Tuesday, President-elect Trump tweeted costs for plans to build a new Air Force One were “out of control” and that the order should be cancelled.

Later, Trump elaborated:

“The plane is totally out of control. It’s going to be over $4 billion for Air Force One program and I think it’s ridiculous,” Trump elaborated in brief comments to reporters at Trump Tower. “I think Boeing is doing a little bit of a number. We want Boeing to make a lot of money, but not that much money.”

To his credit though, many government contracts are chock-full of waste and often pay substantially more than private-sector rates. The concern for keeping costs down is a welcomed change.

The president-elect’s most recent financial disclosure form, filed in May and detailing his 2015 holdings, showed that the Manhattan billionaire owned between $50,001 and $100,000 worth of stock in Boeing, a purchase he announced on Twitter in 2013. Jason Miller, a spokesman for Trump, said Tuesday morning that had Trump sold all of his stocks last June.

Miller added that the exact details of Trump’s desire to cancel the Boeing order would be dealt with after he is inaugurated next month. But Trump’s comments, Miller said, “really speaks to the president-elect’s focus on keeping costs down across the board.”

Boeing later responded saying their current contract to specifically determine Air Force One capabilities had a  $170 million price tag, but didn’t elaborate:

So who’s right? Point goes to Trump in this match. Factoring in upgrades recommended by security experts, the GAO estimates the final product will come in just under $4 billion:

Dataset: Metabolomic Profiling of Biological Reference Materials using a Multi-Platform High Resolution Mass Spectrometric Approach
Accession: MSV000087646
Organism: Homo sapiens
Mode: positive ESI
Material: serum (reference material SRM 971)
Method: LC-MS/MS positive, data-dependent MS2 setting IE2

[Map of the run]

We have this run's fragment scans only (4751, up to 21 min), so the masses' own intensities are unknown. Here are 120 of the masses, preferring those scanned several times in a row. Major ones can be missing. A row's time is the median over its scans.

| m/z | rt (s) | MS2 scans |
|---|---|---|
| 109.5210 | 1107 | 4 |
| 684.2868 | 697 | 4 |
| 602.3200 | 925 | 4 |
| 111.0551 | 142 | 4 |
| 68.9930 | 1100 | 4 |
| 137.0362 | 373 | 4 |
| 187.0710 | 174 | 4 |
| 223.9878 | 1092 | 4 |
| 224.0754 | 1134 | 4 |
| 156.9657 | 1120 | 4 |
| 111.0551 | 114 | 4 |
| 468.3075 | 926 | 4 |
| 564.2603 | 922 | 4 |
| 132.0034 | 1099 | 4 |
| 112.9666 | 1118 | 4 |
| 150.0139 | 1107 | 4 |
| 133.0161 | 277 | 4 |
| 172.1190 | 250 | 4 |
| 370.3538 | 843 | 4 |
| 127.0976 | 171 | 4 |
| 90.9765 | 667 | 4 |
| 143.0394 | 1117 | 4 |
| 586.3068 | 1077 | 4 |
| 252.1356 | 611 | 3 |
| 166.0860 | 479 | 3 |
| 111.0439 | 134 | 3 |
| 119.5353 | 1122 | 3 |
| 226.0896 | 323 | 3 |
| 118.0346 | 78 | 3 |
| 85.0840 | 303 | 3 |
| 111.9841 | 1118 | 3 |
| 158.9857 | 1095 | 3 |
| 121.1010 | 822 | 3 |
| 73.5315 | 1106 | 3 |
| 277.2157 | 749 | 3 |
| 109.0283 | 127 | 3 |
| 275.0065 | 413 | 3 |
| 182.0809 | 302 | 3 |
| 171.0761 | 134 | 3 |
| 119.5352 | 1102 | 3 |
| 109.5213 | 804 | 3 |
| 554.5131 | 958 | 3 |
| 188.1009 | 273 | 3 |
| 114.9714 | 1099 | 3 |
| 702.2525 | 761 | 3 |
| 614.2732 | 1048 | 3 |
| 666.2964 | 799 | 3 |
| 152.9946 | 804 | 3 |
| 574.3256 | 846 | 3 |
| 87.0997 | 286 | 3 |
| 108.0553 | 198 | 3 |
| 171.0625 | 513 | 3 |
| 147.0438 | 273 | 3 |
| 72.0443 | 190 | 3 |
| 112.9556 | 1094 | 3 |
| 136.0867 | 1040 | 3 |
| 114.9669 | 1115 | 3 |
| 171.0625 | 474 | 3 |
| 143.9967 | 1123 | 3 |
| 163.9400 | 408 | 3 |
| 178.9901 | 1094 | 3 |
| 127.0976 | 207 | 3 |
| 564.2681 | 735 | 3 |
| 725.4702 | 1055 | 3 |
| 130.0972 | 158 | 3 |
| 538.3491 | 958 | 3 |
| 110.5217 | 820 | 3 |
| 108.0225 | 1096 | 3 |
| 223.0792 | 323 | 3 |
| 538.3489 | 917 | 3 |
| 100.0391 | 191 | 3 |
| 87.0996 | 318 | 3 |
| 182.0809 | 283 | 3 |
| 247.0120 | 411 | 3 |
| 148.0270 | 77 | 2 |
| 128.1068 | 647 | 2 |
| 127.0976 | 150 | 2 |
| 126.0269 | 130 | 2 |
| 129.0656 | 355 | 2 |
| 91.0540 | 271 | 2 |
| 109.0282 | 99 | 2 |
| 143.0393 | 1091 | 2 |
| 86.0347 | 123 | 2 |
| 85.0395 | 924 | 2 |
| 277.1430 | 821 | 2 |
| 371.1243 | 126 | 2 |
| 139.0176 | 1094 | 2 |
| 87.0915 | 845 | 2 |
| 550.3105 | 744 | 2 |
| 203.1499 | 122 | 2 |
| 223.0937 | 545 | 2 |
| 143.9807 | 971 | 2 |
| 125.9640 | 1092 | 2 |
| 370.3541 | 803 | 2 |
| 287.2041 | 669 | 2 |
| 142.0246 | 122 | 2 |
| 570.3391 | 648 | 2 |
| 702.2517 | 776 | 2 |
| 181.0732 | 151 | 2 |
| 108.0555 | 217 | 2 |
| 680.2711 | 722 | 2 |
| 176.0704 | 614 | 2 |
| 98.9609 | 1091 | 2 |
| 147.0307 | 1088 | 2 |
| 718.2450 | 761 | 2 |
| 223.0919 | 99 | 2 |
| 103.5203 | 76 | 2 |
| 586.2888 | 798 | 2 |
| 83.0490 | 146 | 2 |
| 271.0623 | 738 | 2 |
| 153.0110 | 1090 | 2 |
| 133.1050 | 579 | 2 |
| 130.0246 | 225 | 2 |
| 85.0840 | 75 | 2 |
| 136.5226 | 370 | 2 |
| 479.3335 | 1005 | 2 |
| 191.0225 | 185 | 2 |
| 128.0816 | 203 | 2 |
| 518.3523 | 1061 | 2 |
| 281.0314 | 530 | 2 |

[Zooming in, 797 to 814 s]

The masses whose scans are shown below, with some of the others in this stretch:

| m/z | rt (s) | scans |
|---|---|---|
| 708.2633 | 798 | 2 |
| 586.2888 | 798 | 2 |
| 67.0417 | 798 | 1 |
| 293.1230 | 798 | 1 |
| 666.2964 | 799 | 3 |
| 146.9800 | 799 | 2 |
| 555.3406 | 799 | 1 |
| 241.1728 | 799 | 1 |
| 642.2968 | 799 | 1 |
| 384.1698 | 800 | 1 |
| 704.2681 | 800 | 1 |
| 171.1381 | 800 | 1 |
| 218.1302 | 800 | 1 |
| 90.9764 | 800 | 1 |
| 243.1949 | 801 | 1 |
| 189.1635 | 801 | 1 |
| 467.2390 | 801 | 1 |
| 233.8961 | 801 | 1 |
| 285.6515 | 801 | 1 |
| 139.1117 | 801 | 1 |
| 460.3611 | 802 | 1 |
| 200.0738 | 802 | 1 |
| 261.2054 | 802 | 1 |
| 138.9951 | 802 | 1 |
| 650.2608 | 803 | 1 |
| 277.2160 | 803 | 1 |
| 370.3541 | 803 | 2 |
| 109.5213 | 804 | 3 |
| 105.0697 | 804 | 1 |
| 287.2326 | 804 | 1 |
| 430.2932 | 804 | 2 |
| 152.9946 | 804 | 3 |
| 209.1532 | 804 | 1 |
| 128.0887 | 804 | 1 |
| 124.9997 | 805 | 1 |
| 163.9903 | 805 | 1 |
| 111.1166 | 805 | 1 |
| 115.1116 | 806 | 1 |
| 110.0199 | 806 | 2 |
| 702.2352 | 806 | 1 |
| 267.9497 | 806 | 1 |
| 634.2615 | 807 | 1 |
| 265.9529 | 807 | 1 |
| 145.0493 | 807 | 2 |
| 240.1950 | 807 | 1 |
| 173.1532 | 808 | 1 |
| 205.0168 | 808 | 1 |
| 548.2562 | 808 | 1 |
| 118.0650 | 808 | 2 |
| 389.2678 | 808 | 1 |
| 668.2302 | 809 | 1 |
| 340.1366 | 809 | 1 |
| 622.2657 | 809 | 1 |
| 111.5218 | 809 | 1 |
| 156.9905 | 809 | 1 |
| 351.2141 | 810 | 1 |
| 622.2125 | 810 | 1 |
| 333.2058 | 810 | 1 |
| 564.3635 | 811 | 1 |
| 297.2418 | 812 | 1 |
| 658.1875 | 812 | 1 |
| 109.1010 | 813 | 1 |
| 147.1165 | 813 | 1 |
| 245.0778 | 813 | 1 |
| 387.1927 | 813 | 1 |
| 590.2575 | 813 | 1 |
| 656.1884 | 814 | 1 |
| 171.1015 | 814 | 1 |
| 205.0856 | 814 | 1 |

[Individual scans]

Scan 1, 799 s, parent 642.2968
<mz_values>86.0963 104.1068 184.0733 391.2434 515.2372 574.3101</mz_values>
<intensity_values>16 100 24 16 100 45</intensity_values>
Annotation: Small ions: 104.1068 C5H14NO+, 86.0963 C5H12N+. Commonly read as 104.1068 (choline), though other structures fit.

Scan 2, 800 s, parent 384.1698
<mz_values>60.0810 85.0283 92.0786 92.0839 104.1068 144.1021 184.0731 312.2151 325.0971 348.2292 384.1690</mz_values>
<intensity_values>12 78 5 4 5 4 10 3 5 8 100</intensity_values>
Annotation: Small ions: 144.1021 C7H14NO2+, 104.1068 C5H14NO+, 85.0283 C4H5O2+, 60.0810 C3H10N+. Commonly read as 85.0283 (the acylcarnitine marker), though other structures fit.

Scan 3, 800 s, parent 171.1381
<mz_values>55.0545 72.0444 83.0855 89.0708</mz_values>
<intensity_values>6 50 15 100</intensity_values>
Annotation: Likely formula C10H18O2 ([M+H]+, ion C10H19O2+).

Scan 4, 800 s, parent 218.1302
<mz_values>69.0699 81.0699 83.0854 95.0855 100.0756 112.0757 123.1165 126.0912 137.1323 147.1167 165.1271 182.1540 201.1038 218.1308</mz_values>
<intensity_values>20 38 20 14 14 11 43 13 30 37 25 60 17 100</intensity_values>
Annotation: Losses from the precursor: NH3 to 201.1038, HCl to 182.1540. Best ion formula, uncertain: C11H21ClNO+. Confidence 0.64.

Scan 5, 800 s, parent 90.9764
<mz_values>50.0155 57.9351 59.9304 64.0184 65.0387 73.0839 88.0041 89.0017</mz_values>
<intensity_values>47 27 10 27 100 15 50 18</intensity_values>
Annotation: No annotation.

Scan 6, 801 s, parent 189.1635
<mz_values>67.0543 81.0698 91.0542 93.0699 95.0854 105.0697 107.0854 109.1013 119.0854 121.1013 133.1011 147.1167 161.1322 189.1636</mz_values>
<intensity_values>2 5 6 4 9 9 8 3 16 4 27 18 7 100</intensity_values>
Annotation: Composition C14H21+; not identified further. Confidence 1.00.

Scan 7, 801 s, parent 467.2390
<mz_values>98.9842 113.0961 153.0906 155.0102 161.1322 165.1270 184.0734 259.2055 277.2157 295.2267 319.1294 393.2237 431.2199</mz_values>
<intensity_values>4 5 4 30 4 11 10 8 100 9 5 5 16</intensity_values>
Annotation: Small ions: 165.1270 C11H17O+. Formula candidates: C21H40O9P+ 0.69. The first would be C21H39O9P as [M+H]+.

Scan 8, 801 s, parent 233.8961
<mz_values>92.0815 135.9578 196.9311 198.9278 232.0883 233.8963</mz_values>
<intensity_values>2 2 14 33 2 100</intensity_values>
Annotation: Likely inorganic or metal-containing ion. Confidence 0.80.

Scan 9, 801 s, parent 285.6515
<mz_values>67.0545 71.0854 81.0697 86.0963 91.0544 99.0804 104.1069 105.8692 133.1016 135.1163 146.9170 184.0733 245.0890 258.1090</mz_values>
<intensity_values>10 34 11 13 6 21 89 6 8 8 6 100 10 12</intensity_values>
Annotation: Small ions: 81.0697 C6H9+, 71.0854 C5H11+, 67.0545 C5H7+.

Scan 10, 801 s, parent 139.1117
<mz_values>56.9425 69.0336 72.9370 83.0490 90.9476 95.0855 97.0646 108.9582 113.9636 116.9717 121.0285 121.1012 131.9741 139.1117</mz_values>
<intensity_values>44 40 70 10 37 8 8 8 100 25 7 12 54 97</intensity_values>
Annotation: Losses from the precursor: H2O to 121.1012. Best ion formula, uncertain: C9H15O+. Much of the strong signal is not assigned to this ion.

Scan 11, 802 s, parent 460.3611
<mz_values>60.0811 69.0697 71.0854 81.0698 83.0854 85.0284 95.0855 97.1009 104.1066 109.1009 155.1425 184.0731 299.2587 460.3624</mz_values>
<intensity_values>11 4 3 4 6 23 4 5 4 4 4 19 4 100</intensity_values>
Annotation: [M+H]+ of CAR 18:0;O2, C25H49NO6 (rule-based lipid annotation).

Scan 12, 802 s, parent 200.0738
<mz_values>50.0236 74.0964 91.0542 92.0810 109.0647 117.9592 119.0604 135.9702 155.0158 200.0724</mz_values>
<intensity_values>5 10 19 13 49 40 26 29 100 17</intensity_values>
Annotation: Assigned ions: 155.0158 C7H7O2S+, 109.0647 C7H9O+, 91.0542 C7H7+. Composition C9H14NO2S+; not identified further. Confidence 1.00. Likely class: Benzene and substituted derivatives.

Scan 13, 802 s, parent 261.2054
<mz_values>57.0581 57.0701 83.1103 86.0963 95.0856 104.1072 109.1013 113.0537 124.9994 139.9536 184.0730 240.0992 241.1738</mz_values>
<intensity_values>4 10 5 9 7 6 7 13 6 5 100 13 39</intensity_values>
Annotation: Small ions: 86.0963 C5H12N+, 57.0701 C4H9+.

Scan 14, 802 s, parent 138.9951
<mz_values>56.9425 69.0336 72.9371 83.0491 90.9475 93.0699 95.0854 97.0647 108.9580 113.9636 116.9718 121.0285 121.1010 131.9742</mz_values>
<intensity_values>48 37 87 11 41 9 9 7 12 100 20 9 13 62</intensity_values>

“The planning work that we have done on behalf of future presidents is something that the next administration will have to decide whether or not to carry forward,” Earnest said.

The budgeted costs for the replacement program are $2.87 billion for the fiscal years 2015 through 2021, just on research and development, testing and evaluation, according to budget documents seen by Reuters.

The current Air Force plan envisions extensive modifications to a Boeing 747-8 plane, adding military avionics and advanced communications to a self-defense system.

“Of course it’s not like buying a vanilla Boeing jumbo jet,” said defense consultant Loren Thompson, who has close ties to Boeing and other companies.

A March 2016 report from the Government Accountability Office, the investigative arm of Congress, estimated the cost of the overall program at $3.21 billion, including the purchase of two aircraft.

But the GAO estimated the costs for research and development would be would be lower, at just under $2 billion. If the GAO report used the same Air Force estimate for research and development, then its estimate would be around $4 billion.

$4 billion is one seriously hefty price tag.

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